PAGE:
The agreement approved Wednesday restores budget authority until Jan. 15 at current spending levels, including back pay for furloughed government workers, and extends Treasury's borrowing authority until Feb. 7.
It also releases the government from the hostage crisis that began with sweeping demands from House Republicans aimed at "defunding" the administration's health care law, President Barack Obama's signature domestic program, which began enrolling uninsured Americans on Oct. 1.
The only concession in the final deal was an agreement to verify the incomes of people signing up for health plans and looking for government subsidies to help pay the premium. A tax on medical devices—once high on the list of House GOP demands—remains unchanged.
The overall damage would have been much greater if the debt limit had been breached. That would have stopped a large chunk of government spending that continued flowing through the economy.
Government spending on Medicare and Social Security, nearly half of total government spending, was not affected because those checks are paid by trust funds that aren't subject to the annual budget process. Same for the roughly 7 percent of spending that goes to pay interest on the national debt.
Military servicemen and women continued to get paid, but civilian contractors were furloughed. That lost spending amounted to about three-tenths of a percent of annual GDP.
Some orders for government supplies were put on hold. But those orders will have to be made up later, so there was likely little lost production during the past two weeks.
"For a brief shutdown, it seems unlikely that contracted production of defense-related goods (mostly weapons systems, munitions, and petroleum) would be even temporarily curtailed," wrote economists at Macroeconomic Advisors.
While some deferred business will be made up in the weeks and months ahead, other losses are permanent.
Businesses catering to tourists visiting national parks, for example, can't make up the revenue on lost hotel bookings. Recreation in national parks, wildlife refuges, forests, marine sanctuaries, and other federally managed lands and waters contributed more than 600,000 jobs to the economy in 2010.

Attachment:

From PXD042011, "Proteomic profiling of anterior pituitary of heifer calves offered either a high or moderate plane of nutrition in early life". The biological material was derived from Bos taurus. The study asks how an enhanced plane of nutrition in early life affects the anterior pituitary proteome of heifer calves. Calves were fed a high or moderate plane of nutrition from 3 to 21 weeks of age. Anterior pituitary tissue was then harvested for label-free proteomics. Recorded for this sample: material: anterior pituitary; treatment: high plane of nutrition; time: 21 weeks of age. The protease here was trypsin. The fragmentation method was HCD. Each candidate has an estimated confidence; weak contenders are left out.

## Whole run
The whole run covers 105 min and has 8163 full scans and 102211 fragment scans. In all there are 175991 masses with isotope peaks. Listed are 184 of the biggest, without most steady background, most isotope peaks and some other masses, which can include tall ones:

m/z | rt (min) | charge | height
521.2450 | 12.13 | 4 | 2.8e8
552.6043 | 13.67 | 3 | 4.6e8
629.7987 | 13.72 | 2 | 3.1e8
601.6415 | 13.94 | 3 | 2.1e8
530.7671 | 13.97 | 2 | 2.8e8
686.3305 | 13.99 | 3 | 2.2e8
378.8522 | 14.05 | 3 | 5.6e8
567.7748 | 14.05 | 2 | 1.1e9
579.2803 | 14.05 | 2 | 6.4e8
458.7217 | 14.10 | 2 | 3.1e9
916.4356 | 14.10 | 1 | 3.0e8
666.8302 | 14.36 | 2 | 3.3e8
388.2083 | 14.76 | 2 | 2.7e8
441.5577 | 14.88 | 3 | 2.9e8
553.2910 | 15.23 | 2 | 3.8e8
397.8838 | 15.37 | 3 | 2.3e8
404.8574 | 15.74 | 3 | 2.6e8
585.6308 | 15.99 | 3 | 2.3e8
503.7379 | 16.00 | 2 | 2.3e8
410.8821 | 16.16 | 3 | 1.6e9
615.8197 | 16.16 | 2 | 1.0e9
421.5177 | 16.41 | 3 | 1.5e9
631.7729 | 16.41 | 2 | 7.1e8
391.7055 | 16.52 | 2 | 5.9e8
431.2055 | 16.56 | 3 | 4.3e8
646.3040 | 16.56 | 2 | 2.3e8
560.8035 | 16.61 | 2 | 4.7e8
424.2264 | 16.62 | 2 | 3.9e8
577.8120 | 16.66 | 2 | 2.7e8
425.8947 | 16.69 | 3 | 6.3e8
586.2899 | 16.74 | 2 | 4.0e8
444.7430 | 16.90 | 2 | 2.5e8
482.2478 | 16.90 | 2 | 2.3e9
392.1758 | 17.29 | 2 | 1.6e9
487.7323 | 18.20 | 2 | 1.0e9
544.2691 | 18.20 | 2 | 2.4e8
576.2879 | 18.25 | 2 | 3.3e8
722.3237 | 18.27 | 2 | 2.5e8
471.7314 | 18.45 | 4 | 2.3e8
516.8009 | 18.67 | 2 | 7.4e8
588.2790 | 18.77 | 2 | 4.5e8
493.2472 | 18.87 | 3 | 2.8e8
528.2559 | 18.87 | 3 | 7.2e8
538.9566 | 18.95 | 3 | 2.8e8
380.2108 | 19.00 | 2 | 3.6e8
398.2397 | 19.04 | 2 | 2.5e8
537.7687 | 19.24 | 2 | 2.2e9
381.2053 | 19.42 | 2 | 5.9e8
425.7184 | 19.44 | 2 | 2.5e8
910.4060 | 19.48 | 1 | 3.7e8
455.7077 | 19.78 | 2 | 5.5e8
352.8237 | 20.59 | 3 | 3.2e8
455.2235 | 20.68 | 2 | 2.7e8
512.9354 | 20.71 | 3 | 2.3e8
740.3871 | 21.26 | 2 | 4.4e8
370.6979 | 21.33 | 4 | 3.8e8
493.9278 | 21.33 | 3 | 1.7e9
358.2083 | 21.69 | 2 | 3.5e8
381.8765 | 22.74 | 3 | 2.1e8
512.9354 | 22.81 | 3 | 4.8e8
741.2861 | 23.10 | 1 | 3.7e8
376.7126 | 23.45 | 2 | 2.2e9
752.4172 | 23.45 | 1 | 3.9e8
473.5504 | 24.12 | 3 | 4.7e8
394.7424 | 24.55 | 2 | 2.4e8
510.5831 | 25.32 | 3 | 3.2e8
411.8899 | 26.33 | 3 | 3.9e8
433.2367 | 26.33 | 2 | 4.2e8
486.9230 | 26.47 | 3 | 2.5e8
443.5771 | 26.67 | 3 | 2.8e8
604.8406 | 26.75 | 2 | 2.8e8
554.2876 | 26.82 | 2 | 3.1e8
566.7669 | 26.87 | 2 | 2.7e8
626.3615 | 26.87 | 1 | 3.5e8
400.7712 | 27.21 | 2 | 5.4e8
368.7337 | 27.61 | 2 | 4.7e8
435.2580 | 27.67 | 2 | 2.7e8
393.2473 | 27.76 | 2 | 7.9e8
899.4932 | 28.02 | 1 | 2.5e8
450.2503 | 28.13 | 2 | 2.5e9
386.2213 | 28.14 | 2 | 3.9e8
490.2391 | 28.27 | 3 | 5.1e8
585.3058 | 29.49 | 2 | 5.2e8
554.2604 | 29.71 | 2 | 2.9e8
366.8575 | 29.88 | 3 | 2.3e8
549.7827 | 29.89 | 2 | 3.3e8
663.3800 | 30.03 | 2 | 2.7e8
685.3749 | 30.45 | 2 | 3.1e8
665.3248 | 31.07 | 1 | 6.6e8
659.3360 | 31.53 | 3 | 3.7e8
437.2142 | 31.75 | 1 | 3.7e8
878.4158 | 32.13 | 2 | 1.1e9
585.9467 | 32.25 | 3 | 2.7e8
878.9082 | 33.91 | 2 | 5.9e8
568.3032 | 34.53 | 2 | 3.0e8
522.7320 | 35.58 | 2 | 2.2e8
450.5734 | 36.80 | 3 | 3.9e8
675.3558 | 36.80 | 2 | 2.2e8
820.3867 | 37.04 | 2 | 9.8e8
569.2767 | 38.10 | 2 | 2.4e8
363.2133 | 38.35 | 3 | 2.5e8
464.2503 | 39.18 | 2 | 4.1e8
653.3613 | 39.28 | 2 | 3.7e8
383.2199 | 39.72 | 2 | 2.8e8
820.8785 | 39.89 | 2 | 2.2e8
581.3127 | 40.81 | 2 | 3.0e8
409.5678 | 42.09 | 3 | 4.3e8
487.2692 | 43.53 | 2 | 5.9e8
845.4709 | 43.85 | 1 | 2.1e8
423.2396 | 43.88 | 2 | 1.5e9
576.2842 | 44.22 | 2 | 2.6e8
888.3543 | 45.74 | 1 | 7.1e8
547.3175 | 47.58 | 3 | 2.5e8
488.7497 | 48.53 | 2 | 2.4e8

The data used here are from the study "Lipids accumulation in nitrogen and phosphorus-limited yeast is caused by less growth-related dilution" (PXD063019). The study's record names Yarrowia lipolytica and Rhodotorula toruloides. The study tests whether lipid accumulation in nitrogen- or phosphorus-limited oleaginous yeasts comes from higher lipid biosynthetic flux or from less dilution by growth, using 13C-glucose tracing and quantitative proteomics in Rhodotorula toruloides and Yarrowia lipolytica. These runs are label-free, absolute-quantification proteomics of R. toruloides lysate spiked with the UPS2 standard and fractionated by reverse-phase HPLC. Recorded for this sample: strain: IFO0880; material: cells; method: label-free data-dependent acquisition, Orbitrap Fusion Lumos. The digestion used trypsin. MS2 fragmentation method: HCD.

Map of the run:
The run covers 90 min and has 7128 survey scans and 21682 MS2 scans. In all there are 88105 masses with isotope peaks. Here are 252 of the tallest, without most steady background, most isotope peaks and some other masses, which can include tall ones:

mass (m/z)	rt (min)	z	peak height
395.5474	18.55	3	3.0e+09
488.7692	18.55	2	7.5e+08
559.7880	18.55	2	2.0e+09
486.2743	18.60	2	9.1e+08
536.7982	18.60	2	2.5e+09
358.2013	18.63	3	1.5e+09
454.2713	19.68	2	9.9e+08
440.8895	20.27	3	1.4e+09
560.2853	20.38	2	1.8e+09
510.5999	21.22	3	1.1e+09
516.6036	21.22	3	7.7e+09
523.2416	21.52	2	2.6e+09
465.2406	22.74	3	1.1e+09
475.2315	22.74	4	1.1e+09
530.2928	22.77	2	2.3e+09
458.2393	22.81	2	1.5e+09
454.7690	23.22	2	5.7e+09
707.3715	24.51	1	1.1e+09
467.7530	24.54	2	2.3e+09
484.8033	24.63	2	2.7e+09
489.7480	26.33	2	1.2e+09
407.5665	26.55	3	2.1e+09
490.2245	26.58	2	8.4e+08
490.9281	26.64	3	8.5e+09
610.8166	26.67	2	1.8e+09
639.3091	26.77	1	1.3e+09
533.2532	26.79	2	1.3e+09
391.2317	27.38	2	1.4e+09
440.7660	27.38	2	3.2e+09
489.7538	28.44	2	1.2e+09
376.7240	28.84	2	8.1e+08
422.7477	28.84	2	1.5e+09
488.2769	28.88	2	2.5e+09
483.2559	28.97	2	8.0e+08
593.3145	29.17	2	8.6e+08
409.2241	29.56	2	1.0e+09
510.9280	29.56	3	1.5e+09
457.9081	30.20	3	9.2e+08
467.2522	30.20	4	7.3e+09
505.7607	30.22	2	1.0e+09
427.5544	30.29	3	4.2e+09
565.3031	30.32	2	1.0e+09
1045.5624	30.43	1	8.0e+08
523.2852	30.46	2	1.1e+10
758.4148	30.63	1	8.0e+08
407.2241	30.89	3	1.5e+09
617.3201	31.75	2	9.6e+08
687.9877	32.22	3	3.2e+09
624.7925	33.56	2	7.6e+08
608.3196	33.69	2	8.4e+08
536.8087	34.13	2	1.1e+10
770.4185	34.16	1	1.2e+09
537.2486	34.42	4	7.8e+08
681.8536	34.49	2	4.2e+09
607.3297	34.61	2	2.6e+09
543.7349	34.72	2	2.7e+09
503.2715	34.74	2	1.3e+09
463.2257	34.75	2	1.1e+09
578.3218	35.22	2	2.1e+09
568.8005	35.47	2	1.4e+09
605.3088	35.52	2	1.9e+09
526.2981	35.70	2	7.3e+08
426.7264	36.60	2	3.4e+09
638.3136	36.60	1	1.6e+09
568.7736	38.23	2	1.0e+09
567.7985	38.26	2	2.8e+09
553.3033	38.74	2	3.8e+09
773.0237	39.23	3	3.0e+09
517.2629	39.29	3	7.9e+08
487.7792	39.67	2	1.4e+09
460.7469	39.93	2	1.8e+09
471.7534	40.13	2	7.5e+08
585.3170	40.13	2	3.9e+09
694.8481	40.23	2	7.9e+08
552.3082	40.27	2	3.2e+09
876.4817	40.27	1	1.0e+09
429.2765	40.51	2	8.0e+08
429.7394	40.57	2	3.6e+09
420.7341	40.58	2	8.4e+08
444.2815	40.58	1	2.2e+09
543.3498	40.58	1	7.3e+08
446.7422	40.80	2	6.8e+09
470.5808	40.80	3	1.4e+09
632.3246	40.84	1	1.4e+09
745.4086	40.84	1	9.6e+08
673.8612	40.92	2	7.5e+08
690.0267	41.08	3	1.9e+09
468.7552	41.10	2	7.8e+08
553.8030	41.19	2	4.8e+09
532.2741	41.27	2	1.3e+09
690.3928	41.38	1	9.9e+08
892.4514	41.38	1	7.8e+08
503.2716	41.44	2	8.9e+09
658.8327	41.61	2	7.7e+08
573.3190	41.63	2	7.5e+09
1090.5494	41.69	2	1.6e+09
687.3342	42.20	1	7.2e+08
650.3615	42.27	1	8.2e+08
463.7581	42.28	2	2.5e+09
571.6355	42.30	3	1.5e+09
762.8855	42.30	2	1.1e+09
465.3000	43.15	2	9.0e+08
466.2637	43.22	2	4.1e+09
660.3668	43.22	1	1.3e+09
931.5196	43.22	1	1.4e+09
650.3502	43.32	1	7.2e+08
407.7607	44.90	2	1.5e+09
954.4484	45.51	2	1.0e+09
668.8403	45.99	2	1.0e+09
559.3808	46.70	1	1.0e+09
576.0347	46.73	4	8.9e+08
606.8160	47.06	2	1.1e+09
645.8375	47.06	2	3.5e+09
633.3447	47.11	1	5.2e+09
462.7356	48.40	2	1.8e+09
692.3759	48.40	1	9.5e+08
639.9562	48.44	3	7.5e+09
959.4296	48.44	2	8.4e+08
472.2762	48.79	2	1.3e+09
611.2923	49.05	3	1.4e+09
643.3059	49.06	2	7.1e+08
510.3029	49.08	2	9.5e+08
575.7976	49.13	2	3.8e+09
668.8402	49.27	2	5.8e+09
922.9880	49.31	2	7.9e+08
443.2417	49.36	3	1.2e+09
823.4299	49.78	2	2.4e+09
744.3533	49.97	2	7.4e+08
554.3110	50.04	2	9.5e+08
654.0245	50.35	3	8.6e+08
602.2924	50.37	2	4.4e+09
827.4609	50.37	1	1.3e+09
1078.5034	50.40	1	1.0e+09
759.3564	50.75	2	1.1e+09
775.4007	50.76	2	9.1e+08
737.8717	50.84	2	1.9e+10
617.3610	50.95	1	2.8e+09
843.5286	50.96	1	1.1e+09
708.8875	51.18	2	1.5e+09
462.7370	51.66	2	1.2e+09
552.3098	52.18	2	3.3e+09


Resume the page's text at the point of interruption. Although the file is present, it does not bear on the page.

Realtors are reporting that some home sales are being canceled because of delays in mortgage approvals. That's because lenders couldn't confirm income tax returns and Social Security data. Furloughs at the Federal Housing Administration produced a backlog in loan processing for first-time homebuyers.
(Read more: Shutdown is having 'notable impact' on mortgages)
For those who had sold their old house or moved out of an apartment, that delay meant a surprise out-of-pocket cost to find alternate housing. (On the other side of the ledger, the hotel or temporary landlord made an extra month's rent.)
Most commentators observed that the stock market "remained relatively calm" throughout the two-week congressional break with reality, but many individual investors weren't as assured. In the first week after the shutdown, the net value of market losses came to more than $400 billion. The market then staged a rally that added back more than $800 billion in net value. If you didn't panic, you came out ahead. If you sold into that trough, you lost money.
Longer-term damage is the toughest to estimate.
With the holiday shopping season approaching, consumer sentiment fell this month to its weakest level in nine months, according to the widely watched survey by Thomson Reuters and the University of Michigan. The drop was driven by a gloomier outlook about the economy—which typically prompts consumers to tighten up on their spending.
(Read more: Shoppers slash holiday spending plans amid crisis)
"The ongoing government shutdown was a significant factor in this decline, and unfavorable references to government economic policy were mentioned spontaneously by 35 percent of consumers, a new all-time high," according to economists at Barclays.
Consumers are also more worried about their job prospects.
While the deal struck Wednesday allowed the government to avoid an outright default on its debts, the political spectacle also horrified government and business leaders around the world. The hard cost of the loss of confidence won't be known for months or years. To the extent it discourages investments, it will hamper the already weak recovery.
A lot depends on whether the three-month extension produces a resolution to the underlying political standoff. If no agreement is reached the next time the debt ceiling approaches, confidence will fall further.
"The U.S.'s prestige in global financial markets and world capitals will continue to deteriorate if we lurch from crisis to crisis," said the IHS economists.
—By CNBC's John Schoen. Follow him on Twitter